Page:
The use of arc sound & on-line ultrasonic signal processing on computer technology in welding
conference contributionposted on 31.08.2017, 11:21 by John McCardleJohn McCardle, S. Swallow, Raymond Stroud, K.T. Burge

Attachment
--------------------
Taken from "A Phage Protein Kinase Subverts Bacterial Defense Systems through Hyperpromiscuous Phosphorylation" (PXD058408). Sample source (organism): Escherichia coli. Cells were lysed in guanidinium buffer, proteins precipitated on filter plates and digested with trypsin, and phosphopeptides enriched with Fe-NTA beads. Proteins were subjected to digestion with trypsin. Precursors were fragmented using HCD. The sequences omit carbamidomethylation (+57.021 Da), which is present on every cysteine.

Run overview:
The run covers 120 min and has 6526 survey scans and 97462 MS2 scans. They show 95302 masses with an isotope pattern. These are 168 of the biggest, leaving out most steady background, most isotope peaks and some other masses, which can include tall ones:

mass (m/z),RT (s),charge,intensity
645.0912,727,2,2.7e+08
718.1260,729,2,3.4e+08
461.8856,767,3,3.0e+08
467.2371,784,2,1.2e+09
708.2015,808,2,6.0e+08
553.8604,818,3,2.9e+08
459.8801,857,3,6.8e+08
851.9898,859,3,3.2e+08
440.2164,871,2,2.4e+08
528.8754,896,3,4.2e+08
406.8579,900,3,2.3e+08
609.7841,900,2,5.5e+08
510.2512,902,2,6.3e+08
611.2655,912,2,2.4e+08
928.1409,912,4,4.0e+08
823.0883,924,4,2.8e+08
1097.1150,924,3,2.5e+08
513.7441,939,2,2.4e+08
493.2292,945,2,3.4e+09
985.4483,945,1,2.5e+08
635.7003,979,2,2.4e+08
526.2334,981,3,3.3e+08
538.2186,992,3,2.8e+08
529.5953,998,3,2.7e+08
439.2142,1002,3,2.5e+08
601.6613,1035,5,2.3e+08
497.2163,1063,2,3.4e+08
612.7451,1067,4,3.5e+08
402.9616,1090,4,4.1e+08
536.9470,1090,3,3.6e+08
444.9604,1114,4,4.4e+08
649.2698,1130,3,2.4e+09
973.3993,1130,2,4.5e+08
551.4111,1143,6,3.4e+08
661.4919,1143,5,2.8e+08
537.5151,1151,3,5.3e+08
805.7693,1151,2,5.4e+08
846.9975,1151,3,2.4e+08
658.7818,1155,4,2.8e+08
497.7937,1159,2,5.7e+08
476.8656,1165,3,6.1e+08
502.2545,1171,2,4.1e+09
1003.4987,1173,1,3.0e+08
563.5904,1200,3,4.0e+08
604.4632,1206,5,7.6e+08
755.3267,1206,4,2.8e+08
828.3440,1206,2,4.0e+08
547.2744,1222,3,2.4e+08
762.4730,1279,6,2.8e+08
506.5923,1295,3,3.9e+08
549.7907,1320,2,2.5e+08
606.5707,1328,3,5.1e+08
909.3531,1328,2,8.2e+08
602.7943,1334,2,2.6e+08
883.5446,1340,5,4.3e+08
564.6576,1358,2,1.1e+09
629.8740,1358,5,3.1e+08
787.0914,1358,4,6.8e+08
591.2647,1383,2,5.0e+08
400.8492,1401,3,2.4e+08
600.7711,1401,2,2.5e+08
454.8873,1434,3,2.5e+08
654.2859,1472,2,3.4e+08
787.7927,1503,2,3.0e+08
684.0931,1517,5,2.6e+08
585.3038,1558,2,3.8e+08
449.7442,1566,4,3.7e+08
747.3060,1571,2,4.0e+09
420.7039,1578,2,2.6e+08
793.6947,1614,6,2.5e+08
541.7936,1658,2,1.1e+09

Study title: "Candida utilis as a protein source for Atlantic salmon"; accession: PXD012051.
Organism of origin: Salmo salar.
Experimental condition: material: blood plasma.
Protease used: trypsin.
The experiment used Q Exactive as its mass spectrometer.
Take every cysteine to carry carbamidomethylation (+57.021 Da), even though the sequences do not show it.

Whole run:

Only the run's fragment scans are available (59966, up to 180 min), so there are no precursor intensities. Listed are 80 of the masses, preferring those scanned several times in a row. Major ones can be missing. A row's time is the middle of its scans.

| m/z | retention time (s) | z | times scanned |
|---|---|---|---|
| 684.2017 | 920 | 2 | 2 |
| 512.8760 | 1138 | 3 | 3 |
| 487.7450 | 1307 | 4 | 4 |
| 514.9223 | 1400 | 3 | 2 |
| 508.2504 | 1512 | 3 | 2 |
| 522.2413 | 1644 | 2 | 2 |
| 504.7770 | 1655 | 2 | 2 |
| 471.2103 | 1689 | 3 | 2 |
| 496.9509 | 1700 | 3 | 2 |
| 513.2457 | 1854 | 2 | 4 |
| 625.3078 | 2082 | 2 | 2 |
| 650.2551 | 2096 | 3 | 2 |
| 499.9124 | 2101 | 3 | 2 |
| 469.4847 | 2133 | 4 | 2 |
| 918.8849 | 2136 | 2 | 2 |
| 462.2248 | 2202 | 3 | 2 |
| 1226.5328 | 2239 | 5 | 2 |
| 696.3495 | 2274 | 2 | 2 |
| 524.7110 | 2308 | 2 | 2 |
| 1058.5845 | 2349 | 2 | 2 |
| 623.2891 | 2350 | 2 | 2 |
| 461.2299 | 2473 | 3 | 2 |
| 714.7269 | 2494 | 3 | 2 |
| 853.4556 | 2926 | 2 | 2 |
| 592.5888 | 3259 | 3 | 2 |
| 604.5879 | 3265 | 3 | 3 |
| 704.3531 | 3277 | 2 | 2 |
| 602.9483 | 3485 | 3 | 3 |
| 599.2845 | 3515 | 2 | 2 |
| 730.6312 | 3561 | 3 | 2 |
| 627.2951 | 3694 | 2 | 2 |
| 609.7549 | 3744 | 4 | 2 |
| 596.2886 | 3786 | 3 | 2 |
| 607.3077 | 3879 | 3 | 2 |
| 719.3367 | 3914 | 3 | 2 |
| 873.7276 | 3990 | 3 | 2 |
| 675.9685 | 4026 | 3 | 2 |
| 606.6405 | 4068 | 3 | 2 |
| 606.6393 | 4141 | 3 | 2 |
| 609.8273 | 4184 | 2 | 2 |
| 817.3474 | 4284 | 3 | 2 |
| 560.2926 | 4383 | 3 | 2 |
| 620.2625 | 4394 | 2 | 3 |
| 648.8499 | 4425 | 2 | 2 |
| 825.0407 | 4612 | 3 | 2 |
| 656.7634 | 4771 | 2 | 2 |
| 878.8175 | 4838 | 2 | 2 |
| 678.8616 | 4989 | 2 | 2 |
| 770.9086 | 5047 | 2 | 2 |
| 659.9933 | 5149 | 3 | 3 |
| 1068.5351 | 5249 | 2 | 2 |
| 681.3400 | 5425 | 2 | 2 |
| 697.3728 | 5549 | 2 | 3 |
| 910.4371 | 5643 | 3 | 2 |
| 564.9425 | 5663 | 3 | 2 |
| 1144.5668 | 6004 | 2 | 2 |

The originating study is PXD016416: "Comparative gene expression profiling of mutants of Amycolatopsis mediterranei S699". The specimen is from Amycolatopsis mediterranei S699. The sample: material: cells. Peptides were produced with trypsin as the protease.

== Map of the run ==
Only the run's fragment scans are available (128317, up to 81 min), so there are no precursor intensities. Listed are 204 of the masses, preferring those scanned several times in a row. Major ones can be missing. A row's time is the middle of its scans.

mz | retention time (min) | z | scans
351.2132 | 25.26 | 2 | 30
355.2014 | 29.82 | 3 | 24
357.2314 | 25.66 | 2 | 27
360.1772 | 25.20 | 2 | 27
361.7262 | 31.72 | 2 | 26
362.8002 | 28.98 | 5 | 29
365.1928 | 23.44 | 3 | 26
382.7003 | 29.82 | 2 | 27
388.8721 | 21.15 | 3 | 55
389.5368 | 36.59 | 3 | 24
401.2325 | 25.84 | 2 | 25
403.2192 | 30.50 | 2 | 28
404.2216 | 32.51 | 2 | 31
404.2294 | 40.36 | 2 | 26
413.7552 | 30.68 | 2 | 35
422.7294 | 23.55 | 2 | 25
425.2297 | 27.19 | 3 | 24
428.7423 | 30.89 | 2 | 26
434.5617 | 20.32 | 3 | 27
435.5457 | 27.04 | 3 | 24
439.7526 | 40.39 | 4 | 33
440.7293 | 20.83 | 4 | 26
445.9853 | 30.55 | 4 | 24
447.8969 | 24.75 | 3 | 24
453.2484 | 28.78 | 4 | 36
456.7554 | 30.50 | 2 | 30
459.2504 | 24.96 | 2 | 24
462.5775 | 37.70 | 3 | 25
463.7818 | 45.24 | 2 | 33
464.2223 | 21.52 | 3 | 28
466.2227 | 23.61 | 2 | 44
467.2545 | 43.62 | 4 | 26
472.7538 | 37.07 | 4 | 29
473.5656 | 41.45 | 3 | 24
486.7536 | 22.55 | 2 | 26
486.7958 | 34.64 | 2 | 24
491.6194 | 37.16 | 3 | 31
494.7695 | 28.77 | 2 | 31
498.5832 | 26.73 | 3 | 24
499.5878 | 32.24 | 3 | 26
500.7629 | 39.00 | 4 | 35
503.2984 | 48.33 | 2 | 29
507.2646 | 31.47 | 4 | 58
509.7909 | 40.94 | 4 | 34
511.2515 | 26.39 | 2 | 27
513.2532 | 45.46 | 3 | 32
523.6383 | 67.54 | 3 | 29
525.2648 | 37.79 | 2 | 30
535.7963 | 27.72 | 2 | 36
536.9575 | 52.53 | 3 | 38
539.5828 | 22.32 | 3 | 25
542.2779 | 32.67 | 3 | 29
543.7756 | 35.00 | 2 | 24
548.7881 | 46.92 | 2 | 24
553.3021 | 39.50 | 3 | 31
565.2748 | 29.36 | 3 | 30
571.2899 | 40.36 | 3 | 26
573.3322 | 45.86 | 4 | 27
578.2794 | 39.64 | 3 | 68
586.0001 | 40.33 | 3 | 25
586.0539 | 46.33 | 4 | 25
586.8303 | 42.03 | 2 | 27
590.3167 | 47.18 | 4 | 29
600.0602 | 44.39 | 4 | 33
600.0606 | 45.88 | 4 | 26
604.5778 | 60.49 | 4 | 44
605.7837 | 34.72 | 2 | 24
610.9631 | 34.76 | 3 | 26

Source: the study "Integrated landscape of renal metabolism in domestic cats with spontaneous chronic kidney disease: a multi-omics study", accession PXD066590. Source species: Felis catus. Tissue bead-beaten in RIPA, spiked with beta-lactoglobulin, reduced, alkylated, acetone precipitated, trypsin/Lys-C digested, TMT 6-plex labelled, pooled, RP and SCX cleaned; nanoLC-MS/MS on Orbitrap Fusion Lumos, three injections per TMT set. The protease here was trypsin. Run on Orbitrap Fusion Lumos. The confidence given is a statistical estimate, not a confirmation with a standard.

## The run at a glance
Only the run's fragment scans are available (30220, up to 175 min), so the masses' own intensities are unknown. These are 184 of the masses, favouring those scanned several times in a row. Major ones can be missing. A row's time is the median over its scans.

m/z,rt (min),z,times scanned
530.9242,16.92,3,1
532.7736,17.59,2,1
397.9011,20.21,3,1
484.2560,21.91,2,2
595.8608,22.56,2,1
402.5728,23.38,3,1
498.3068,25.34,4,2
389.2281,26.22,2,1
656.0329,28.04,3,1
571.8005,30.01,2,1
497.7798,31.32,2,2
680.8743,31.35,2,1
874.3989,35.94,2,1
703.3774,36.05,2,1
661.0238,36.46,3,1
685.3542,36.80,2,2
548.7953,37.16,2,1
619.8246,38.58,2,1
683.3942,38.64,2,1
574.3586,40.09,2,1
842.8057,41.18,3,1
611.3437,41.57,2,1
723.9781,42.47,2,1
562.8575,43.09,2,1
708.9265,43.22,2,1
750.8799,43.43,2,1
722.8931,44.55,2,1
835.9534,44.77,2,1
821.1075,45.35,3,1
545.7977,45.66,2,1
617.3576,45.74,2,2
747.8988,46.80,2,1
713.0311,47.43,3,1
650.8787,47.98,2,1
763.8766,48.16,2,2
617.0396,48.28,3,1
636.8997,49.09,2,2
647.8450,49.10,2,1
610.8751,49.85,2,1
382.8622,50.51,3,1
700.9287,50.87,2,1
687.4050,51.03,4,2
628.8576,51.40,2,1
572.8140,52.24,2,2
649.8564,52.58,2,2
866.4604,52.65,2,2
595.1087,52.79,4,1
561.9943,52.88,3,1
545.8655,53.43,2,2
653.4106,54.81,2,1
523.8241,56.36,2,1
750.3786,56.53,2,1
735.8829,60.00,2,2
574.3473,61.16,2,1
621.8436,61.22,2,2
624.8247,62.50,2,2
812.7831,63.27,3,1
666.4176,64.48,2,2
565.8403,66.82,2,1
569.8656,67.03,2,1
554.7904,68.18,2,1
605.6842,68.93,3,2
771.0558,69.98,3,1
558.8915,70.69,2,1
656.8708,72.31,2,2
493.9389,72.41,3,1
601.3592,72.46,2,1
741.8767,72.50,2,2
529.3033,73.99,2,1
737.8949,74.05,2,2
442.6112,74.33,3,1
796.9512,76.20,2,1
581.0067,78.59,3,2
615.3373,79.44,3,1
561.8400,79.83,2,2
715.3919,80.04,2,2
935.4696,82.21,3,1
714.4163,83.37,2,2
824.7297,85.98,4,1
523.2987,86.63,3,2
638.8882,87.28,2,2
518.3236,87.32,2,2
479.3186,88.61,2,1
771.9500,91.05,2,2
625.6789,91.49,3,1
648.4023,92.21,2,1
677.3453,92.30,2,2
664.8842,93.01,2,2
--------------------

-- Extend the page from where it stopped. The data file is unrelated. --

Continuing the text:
Monitoring the welding process on-line with ultrasound is problematic, but promises great rewards. A fast classifier is required to exploit the redundancy available in ultrasonic interrogation and ensure an adequate signal / noise ratio. TARDIS is such a classifier, using logical neural network techniques and dedicated hardware. The classification performance of TARDIS alone is noisy, but exceptionally fast. This speed of operation can be used to offset the fuzziness of individual classifications, using higher order correlations. The expert manual welder is capable of simultaneously monitoring visual and acoustic data and, coupled with a knowledge of the process and past experience, is able to attempt an optimum weld. Observations of skilled manual welders has shown a subconscious tendency to change the angle of the electrode and length of arc by listening to adverse fluctuations in the process noise in addition to visual assessment. This has resulted in much research into the analysis of airborne acoustic emissions (AEs) of welding processes. It is evident that to artificially copy these skills requires a fast, robust signal processing and pattern recognition technique similar the known architecture and operation of the brain. The Department of Design, Brunel University, has been researching the possibilities of including the monitoring of airborne acoustic emissions as an additional correcting factor in automated weld process control. Salient relationships between acoustic emissions and process parameters using off-line statistical techniques has been established, however, real time application remains problematic due to the computational intensity of such methods. Statistical approaches to the interpretation of arc sounds relies on the direct correlation observable between the acquired signal or its' various transforms and the monitored process parameters. The method is a time consuming and often mathematically gruelling . Artificial neural networks (ANNs) provide an alternative. By the construction of different architectures and the application of various learning algorithms ANNs can provide a noise tolerant adaptive knowledge acquisition system. The work discussed in this paper illustrates the methods of signal preprocessing and utilisation of artificial neural networks to interpret arc sounds. Techniques are used to filter and compress high dimensional erratic data patterns to form classifiable representations of the process state. Real time scenarios are discussed together with commercially viable hardware solutions.